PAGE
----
Blog index: How many solar panels do I need to/for…?🤔

- charge an electric car
- a 200m2 house
- 10,000W
- 5,000W
- 3,000W
- a refrigerator
- a freezer
- an air conditioner
- a sewage treatment plant
- aerothermal
- be self-sufficient

## 1. How many solar panels do I need to charge an electric car?

The most appropriate answer will depend on factors such as the contracted power and the charging speed, the geographical location of the photovoltaic installation, and above all knowing how much electricity is necessary for the car to circulate.

In the same way that for gasoline cars the measurement of liters per 100 km is the amount of fuel that it will consume on average to travel 100 km, electric vehicles also have a similar measurement: kWh per km. This varies between electric cars, but on average most electric cars will get around 6 km of range with 1 kWh of electricity in their battery pack.

As we've mentioned, the number of miles an electric car can drive per kilowatt-hour of stored electricity varies. Some examples in descending order are:

🚘🔌Tesla Model 3: 7 kilometers

🚘🔌Chevrolet Bolt: 6.4 kilometers

🚘🔌Mitsubishi i-MiEV: 6.3 kilometers

🚘🔌Nissan Leaf 2016: 5.7 kilometers

On average in Spain around 12,000 km per year (32 km per day) are driven. So if we get 5 km of range for every kWh of charging in the car, it will use almost 8 kWh per day.

It is likely that you already know approximately how many kilometers you drive per year, so we recommend that you base your estimates on that figure and not on the average and example that we are giving.

So, for example, if we have an electric car with a 50 kWh battery that gives us a range of 340 km, and we drive 10,000 km a year, we will consume 1,470 kWh of energy per year (10,000 km x 50 kWh / 340 km), so it will be necessary to install **4 solar panels capable of producing 370 kWh annually each.**

## 2. How many solar panels do I need for a 200m2 house?

In a 200m2 house with four people and an approximate annual consumption of 3,000 kWh, panels that produce those 3,000 kWh of energy will be needed.

Considering that a panel produces an estimate of 730 kWh per year, if we take as an example a 400 W solar panel that receives an annual average of 5 hours of sun per day (an average that compensates the hours of less sun in winter with those of more summer sun).

The solar panel generates 400 W for each hour of Sun, and the calculation to know how much energy it produces would be: 400 W x 5 hours of Sun per day = 2,000 Wh, which is equal to 2 kWh per day. Therefore, 2 kWh per day x 365 days of the year = 730 kWh per year.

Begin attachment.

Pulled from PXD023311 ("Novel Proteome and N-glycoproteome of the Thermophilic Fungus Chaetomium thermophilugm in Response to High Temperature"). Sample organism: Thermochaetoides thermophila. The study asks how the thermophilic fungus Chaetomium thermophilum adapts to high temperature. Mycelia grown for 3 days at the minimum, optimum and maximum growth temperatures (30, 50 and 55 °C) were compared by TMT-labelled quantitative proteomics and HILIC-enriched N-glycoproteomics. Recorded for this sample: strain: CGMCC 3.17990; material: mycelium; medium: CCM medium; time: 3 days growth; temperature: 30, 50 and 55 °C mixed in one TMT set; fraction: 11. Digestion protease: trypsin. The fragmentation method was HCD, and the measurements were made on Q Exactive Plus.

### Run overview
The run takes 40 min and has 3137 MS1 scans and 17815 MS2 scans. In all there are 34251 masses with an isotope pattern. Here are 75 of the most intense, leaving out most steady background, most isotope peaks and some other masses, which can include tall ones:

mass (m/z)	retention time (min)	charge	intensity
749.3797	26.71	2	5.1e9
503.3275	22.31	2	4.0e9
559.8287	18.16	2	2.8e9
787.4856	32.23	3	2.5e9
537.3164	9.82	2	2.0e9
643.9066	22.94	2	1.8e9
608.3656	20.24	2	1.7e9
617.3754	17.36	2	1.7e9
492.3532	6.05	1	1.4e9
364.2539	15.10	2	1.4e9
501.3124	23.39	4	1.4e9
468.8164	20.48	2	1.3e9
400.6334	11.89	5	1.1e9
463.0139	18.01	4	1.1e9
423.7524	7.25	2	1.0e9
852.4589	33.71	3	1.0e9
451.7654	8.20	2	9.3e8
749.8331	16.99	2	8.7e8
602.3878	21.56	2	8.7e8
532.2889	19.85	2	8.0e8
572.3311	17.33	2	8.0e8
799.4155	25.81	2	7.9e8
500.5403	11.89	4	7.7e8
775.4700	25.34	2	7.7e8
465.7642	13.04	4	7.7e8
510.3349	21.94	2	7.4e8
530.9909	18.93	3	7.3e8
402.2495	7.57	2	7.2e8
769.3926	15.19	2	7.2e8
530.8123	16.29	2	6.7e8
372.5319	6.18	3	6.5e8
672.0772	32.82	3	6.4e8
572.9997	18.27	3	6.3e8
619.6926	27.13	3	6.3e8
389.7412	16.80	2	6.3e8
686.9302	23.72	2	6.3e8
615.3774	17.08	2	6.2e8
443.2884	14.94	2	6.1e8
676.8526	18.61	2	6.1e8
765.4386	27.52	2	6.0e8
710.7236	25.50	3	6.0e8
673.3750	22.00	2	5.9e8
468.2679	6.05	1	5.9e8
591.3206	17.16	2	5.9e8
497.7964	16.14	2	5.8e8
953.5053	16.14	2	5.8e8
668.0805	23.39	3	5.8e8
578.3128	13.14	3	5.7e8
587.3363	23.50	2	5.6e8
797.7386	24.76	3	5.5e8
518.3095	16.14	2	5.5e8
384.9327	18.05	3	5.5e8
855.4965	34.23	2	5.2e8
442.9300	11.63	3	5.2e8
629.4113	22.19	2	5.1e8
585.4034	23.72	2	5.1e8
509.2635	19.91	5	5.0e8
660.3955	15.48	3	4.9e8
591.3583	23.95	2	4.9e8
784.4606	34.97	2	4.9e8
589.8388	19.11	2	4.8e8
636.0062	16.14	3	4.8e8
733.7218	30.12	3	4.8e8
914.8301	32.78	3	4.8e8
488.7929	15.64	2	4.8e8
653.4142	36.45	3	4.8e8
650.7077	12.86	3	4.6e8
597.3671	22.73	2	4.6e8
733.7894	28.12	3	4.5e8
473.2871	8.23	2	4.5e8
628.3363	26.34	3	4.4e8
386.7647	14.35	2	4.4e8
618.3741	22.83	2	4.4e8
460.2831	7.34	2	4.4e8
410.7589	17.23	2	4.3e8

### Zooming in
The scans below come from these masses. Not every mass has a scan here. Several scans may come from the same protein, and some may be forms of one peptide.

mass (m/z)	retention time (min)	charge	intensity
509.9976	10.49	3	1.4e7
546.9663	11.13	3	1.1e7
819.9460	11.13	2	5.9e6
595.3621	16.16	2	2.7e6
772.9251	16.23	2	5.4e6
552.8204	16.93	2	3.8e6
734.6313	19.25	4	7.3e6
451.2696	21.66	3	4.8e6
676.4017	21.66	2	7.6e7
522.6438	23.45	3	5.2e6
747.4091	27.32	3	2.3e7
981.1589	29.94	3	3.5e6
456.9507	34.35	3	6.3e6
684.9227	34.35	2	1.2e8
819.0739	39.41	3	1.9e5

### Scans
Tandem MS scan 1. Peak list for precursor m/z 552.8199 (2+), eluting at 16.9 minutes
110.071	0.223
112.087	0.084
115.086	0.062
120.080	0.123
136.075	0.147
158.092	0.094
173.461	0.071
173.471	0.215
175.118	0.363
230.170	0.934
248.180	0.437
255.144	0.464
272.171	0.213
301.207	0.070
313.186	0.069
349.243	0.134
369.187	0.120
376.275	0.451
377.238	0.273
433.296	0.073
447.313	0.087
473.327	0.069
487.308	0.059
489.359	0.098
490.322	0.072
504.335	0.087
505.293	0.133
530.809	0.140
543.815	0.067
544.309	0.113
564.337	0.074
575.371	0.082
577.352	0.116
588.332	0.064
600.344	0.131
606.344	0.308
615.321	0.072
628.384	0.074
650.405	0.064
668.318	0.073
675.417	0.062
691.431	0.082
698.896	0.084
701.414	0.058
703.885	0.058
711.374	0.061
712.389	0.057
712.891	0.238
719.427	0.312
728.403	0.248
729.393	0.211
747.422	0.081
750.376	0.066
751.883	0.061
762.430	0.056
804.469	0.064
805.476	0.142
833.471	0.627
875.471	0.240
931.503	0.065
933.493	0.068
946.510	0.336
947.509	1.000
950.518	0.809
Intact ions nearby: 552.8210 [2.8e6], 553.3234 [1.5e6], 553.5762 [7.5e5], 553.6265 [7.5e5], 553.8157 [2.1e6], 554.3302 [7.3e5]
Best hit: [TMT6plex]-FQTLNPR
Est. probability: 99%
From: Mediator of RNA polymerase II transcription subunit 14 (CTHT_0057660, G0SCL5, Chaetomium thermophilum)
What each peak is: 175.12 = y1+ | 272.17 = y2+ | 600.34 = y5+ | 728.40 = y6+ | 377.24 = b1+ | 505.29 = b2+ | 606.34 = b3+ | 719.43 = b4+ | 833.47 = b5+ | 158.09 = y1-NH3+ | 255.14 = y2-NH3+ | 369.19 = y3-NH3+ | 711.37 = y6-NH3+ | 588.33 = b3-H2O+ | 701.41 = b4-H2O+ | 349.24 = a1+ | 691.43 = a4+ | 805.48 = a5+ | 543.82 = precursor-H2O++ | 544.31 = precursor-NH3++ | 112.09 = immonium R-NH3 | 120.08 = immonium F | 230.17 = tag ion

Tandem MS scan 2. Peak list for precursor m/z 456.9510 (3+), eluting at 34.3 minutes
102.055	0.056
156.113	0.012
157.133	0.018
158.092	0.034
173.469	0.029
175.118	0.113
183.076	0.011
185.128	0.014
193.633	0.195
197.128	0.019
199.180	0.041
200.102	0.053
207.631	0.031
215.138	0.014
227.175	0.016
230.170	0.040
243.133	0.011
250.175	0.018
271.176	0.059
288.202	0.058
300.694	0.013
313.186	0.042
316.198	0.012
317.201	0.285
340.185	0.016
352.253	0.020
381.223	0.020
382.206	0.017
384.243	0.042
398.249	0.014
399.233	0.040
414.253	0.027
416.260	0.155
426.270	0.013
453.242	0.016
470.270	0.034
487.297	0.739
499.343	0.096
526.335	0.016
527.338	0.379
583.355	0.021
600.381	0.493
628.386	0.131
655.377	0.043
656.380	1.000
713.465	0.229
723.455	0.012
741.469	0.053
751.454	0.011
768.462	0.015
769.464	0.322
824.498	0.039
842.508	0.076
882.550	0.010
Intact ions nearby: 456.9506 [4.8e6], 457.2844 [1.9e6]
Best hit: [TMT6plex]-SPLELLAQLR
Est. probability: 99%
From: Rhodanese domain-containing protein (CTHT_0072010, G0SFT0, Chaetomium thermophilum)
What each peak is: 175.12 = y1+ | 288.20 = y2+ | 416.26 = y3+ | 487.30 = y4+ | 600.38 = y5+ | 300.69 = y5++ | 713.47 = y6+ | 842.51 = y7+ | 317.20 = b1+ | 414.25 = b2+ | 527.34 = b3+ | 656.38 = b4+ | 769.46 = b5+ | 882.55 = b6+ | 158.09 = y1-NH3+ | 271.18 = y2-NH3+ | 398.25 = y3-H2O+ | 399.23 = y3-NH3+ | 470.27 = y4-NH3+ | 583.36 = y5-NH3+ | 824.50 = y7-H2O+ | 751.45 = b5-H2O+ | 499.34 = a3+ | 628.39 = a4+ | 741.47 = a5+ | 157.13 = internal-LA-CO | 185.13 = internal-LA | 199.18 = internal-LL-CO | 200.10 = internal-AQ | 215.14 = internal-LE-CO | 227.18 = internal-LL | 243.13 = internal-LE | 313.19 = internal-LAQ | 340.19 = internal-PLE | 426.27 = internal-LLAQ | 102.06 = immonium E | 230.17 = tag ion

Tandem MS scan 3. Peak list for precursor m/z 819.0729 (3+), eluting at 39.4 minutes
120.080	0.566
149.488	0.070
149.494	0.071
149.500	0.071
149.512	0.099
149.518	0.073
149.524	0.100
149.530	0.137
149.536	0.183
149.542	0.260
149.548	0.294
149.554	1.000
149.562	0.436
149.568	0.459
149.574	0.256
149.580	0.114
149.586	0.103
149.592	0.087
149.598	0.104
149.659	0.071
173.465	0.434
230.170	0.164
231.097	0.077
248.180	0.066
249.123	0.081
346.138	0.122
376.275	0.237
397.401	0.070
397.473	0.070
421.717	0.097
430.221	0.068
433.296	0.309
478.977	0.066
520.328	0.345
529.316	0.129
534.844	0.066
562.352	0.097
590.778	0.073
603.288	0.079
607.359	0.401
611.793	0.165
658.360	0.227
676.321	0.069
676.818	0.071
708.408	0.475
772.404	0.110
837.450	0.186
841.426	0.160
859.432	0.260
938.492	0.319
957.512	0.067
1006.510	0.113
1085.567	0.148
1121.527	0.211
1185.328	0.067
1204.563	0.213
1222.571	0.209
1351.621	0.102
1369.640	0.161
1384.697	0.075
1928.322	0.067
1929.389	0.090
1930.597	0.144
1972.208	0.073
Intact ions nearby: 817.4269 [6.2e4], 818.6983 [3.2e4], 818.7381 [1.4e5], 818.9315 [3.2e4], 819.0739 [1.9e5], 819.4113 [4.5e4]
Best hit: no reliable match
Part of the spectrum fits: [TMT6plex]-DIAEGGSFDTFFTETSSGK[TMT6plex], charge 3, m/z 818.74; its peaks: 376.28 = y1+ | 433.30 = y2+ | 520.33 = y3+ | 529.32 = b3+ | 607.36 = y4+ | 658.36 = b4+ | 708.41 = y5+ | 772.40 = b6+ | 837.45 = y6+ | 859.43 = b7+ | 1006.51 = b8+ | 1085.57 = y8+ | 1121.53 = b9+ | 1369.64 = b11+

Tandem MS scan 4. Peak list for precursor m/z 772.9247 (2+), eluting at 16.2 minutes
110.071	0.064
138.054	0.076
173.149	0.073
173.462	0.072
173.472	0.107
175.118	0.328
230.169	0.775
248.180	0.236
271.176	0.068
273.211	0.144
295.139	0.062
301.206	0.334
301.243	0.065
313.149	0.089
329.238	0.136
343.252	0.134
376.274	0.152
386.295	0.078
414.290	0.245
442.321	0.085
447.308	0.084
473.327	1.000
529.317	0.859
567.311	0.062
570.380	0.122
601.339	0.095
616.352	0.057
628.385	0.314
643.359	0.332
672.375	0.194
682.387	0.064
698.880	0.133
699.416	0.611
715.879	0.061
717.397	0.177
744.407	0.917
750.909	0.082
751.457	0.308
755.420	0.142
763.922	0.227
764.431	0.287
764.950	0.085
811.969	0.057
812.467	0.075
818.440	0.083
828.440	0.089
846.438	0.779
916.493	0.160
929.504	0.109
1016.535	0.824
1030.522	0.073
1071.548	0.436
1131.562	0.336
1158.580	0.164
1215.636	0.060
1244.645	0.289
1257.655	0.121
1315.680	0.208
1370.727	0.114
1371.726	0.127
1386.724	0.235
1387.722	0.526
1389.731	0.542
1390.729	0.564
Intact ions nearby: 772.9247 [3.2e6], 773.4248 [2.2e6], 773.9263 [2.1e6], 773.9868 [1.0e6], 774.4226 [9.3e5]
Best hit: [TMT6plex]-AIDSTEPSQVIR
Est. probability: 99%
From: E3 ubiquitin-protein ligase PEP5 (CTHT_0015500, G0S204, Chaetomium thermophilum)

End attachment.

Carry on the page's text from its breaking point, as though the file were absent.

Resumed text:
The next calculation is to divide those 3,000 kWh per year by what can generate one panel per year (730 kWh) and discover that a house of 200m2 and 4 people **could get by with 5 solar panels** (3,000 kWh / 730 kWh = 4.1 panels).

However, we want to emphasize that each case (and each household) is very different in its consumption habits, the amount of annual consumption, the orientation and geographical location, and the annual hours of sunshine it receives.🏡

## 3. How many solar panels do I need for 10,000 W? (10 kW)

## 4. How many solar panels do I need for 5,000 W? (5 kW)

## 5. How many solar panels do I need for 3,000 W? (3 kW)

As we have seen in detail in our Solar Guide, solar systems are sized in kilowatts (kW), that is, by how much electrical power they produce.

For example, a home with 12 solar panels installed on its roof and where each panel is 450 watts (W), the power of the photovoltaic system will be 5.4 kWp:

12 panels x 450 W = 5,400 W = 5.4 kWp considering that 1 kW is equal to 1,000 W

Therefore, we can say that this installation is a 5.4 kWp solar system (peak kilowatts of production in its best conditions). Avoid the temptation (and confusion really) to think that this system will produce 5.4 kW all day, ⚠️ since it will produce this at noon on a perfect sunny day (clear and sunny skies but not too hot).

Then:

⚡For 10 kW or 10,000 W = 22 panels of 450 W

⚡For 5 kW or 5,000 W = 11 panels of 450 W

⚡For 3 kW or 3,000 W = 7 panels of 450 W

## 6. How many solar panels do I need for a refrigerator?

The refrigerator is the appliance that consumes the most energy in the home and represents 14% of the total electricity consumption in your home, according to data from Red Eléctrica Española.

The exact amount of solar energy you need depends mainly on the energy consumption of your refrigerator and your location. In addition, the annual energy consumption of a refrigerator depends on its energy efficiency category:

Energy efficiency in household appliances. Low consumption and high power consumption.

Low consumption refrigerators (those classified with energy label A - C) consume around 200 kWh per year, and those with higher consumption (energy label D - G) consume an average of 500 kWh per year.

To produce this necessary solar energy, at least a 300 W photovoltaic panel is needed.

Let's see it below:

If we need panels that produce those 200 and 500 kWh of refrigerator consumption on average per year and we take as an example a 300 W solar panel that receives an annual average of 5 hours of sun per day (an average that compensates for the hours of less sun of winter with the sunnier ones of summer), the panel produces an estimated 547 kWh per year.

The solar panel generates 300 Wh for each hour of sunshine, so the calculation to know how much energy it produces per day would be: 300 W x 5 hours of sunshine per day = 1,500 Wh, which is equal to 1.5 kWh per day. Therefore, 1.5 kWh per day x 365 days of the year = 547 kWh per year and the demand for the refrigerator was 200 and 500 kWh per year.

Remember that this is an appliance that works all day (even when the Sun is not there and the solar panels no longer produce energy) so it will be necessary to add battery (batteries) to the system to store excess of solar energy. Thus, the correct configuration of the battery will allow you to use the energy of your photovoltaic solar system during the day and, during the afternoon and at night, the electricity stored in the battery.